How did you develop this open-source tool?
Parley: “ I approached the project as a design problem focused on modularity and cost. I looked around the lab for various scientific materials that could be repurposed as components of the tool. For example, I found that a cut Falcon tube functioned well as a stand, and a pen cap filled with glue supported a handle. The build manual was written as instructions that I would have wanted to follow if I had to build it from scratch with no experience. I included step-by-step pictures and links for purchasing materials. The video is a diptych that shows a mouse using the joystick to reach out in any direction for a sugar-water reward, alongside a visualization of the task and data being collected through the Arduino. It showcases the hardware, software, and application of the joystick system.”
Eric: “I think that the concept of open-source tools centers around the creative use of incorporating whatever materials you can into a low-cost solution to address a research question. Parley was extremely creative in her approach, manipulating materials already at hand in the lab to see if they could stably function as components of the tool. Another member of the lab, Mark Nicholas, who is a co-author on thispublication, developed the acquisition and analysis software for the joystick.”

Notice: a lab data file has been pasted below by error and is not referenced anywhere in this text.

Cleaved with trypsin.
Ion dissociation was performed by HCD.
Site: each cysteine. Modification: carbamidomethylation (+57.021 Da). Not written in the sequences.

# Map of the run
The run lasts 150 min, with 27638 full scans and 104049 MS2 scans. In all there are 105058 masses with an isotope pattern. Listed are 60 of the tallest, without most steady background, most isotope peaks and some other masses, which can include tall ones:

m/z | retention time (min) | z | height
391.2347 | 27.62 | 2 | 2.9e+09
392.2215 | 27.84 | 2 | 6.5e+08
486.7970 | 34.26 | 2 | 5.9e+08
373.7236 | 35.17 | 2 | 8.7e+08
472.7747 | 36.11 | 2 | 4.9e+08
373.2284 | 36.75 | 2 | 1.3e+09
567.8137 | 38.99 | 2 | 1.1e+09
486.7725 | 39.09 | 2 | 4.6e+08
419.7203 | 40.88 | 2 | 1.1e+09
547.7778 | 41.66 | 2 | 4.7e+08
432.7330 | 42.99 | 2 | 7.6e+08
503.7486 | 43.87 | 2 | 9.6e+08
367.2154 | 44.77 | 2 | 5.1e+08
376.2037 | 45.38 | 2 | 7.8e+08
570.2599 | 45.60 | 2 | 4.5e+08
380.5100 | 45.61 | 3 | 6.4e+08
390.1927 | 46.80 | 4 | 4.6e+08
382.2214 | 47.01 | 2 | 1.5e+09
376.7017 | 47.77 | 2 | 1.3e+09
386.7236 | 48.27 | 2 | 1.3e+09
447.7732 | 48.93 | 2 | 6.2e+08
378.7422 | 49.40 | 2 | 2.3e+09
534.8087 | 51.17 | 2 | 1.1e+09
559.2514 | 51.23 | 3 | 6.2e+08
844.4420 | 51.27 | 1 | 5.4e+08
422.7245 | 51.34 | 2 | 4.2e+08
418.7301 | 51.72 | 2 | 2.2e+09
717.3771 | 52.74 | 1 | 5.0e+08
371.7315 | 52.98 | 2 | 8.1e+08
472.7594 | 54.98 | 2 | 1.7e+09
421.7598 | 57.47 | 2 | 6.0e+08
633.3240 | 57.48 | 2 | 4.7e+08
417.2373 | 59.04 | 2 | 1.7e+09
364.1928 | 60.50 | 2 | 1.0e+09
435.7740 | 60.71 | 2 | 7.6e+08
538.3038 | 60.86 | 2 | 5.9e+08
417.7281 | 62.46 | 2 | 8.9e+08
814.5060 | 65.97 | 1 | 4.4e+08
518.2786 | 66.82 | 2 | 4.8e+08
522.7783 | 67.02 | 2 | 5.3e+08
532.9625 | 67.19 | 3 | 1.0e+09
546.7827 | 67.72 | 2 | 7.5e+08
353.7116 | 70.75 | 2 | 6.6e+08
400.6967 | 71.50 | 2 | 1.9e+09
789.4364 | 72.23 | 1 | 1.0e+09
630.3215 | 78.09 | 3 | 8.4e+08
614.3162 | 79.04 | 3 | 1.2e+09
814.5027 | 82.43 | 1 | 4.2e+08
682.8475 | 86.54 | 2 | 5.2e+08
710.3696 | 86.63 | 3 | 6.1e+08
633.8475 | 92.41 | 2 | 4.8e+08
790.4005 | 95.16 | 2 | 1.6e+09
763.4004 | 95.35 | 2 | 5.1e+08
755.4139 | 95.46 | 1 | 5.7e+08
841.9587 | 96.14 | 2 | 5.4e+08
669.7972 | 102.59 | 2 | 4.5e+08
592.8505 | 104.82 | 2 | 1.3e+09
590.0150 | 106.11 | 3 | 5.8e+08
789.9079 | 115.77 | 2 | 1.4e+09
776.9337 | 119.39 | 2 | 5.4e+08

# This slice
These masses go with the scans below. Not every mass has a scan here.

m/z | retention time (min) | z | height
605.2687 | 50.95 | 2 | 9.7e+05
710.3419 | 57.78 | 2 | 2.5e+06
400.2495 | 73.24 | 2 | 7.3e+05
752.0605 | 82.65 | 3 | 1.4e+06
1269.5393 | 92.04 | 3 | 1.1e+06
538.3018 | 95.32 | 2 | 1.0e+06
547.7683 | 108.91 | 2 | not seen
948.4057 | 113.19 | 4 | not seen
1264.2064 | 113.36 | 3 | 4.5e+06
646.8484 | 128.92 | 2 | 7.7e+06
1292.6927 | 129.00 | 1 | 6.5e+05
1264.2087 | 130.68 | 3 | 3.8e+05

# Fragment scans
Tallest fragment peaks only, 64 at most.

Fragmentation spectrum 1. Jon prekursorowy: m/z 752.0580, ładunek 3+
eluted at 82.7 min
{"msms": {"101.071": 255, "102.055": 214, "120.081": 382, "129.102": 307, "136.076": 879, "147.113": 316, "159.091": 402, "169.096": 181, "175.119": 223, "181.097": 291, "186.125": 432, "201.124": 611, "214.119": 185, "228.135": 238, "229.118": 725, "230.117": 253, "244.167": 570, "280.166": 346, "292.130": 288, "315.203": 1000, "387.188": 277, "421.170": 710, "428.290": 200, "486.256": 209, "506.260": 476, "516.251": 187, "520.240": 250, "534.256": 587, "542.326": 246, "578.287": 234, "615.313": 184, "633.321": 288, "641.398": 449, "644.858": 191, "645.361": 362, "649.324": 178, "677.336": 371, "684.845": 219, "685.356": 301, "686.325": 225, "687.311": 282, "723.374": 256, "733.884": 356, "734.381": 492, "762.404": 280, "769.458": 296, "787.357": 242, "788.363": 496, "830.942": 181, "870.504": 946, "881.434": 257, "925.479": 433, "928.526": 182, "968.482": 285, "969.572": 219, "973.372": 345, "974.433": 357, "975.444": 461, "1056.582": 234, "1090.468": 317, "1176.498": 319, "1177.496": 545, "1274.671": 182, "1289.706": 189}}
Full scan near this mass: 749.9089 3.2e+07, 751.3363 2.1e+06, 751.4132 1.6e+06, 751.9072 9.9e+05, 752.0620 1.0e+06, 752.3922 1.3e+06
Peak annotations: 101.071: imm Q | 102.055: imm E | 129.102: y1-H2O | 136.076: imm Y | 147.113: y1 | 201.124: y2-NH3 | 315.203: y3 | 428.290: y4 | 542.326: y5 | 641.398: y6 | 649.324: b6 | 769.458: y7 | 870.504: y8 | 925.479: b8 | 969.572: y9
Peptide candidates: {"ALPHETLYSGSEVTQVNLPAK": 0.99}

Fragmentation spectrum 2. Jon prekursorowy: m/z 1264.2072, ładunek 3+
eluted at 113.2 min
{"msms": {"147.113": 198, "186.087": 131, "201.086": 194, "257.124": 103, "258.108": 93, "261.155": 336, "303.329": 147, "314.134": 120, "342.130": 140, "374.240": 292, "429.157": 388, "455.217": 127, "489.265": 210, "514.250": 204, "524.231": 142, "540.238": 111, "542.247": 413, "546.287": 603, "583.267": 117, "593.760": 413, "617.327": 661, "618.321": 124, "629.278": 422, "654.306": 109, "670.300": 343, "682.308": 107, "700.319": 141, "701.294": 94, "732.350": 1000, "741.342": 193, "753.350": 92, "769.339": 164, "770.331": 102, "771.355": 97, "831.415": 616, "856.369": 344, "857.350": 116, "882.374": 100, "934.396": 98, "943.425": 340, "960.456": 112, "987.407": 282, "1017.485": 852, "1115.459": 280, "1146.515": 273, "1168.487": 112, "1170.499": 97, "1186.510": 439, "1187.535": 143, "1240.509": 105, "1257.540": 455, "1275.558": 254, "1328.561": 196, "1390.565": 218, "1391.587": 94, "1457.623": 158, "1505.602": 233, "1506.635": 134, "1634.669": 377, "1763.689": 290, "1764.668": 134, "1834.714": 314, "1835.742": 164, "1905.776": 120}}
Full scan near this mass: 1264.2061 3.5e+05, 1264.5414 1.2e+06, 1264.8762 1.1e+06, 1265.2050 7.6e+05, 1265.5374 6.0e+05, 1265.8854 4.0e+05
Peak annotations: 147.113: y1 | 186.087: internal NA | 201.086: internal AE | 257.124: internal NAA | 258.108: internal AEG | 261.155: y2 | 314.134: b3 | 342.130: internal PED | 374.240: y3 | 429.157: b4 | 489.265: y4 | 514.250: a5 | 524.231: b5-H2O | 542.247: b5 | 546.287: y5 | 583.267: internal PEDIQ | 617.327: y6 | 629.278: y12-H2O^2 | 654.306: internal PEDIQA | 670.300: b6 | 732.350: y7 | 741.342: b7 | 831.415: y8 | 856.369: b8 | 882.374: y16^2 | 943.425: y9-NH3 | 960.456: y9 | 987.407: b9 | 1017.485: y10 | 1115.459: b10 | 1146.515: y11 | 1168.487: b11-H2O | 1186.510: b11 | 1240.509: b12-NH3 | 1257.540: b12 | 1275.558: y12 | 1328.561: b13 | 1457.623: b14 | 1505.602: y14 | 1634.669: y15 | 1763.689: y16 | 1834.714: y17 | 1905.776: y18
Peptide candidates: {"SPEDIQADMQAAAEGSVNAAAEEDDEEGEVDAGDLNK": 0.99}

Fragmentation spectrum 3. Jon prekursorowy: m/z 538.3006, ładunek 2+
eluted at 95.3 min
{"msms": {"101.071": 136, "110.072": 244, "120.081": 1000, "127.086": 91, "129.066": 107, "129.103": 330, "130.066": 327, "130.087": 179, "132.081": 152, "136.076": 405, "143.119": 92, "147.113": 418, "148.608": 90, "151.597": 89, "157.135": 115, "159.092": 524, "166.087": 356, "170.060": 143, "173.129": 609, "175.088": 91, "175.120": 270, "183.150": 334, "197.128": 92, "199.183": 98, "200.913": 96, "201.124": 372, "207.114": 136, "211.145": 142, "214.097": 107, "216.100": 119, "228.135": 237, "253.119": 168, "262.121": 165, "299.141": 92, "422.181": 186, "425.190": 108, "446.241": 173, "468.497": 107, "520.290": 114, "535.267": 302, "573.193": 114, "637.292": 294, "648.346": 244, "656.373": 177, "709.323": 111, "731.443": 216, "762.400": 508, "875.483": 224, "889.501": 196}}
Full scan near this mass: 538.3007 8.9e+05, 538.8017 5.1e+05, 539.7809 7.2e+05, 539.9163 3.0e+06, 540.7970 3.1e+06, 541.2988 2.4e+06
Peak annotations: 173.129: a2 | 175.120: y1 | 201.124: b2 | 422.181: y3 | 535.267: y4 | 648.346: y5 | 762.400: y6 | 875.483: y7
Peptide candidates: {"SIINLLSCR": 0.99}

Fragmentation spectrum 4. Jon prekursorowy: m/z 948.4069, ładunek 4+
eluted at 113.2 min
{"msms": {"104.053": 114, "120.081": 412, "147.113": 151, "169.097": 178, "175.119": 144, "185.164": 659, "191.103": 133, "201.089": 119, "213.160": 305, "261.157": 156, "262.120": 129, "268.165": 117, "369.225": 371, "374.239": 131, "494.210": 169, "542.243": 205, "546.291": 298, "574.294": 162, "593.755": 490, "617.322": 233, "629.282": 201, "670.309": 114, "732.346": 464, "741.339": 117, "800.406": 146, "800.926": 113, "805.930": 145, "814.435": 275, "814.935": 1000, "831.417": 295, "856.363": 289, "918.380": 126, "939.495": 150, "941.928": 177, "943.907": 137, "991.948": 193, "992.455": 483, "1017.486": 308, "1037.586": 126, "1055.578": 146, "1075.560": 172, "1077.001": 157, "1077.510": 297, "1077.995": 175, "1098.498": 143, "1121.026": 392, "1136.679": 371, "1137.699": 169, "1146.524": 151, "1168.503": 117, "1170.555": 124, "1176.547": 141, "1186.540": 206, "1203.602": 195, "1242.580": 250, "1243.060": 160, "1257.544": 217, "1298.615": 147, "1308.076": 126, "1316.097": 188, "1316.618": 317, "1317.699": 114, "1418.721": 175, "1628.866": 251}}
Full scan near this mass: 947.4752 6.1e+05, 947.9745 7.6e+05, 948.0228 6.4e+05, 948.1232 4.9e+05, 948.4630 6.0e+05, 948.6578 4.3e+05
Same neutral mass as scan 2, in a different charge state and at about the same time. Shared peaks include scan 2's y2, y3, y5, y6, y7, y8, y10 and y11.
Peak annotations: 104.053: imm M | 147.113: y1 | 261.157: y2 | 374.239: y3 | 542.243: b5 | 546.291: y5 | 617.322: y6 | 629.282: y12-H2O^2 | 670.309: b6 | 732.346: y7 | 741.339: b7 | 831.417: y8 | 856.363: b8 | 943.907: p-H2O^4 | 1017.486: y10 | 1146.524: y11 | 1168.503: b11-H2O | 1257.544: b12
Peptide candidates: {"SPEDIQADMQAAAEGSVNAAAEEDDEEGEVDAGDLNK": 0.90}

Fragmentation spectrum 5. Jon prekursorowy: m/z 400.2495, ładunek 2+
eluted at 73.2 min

“ I approached the project as a design problem focused on modularity and cost. I looked around the lab for various scientific materials that could be repurposed as components of the tool. ”Parley Belsey
What was your motivation to develop this open-source tool?
Eric: “We have previously developed tools based on our research needs, but there is potential for broader use by many labs, especially given the joystick’s modularity. I want to help level the playing field for scientific pursuit. I believe that less established, smaller labs or labs with less funding should have the same doors open to them as other labs.”
Why is this tool an important contribution to the field?
Parley: “ Using the joystick, we can conduct behavior tasks normally only possible in experiments using primates, in mice. The joystick system is deliberately built in a way that you can remove or add components quickly to change its utilization. For example, to add a light stimulus, we just had to attach a light to the platform and make minor coding changes for the light to be switched on during the experiment. Therefore, there is crossover potential for different types of tasks to be combined with various stimuli.”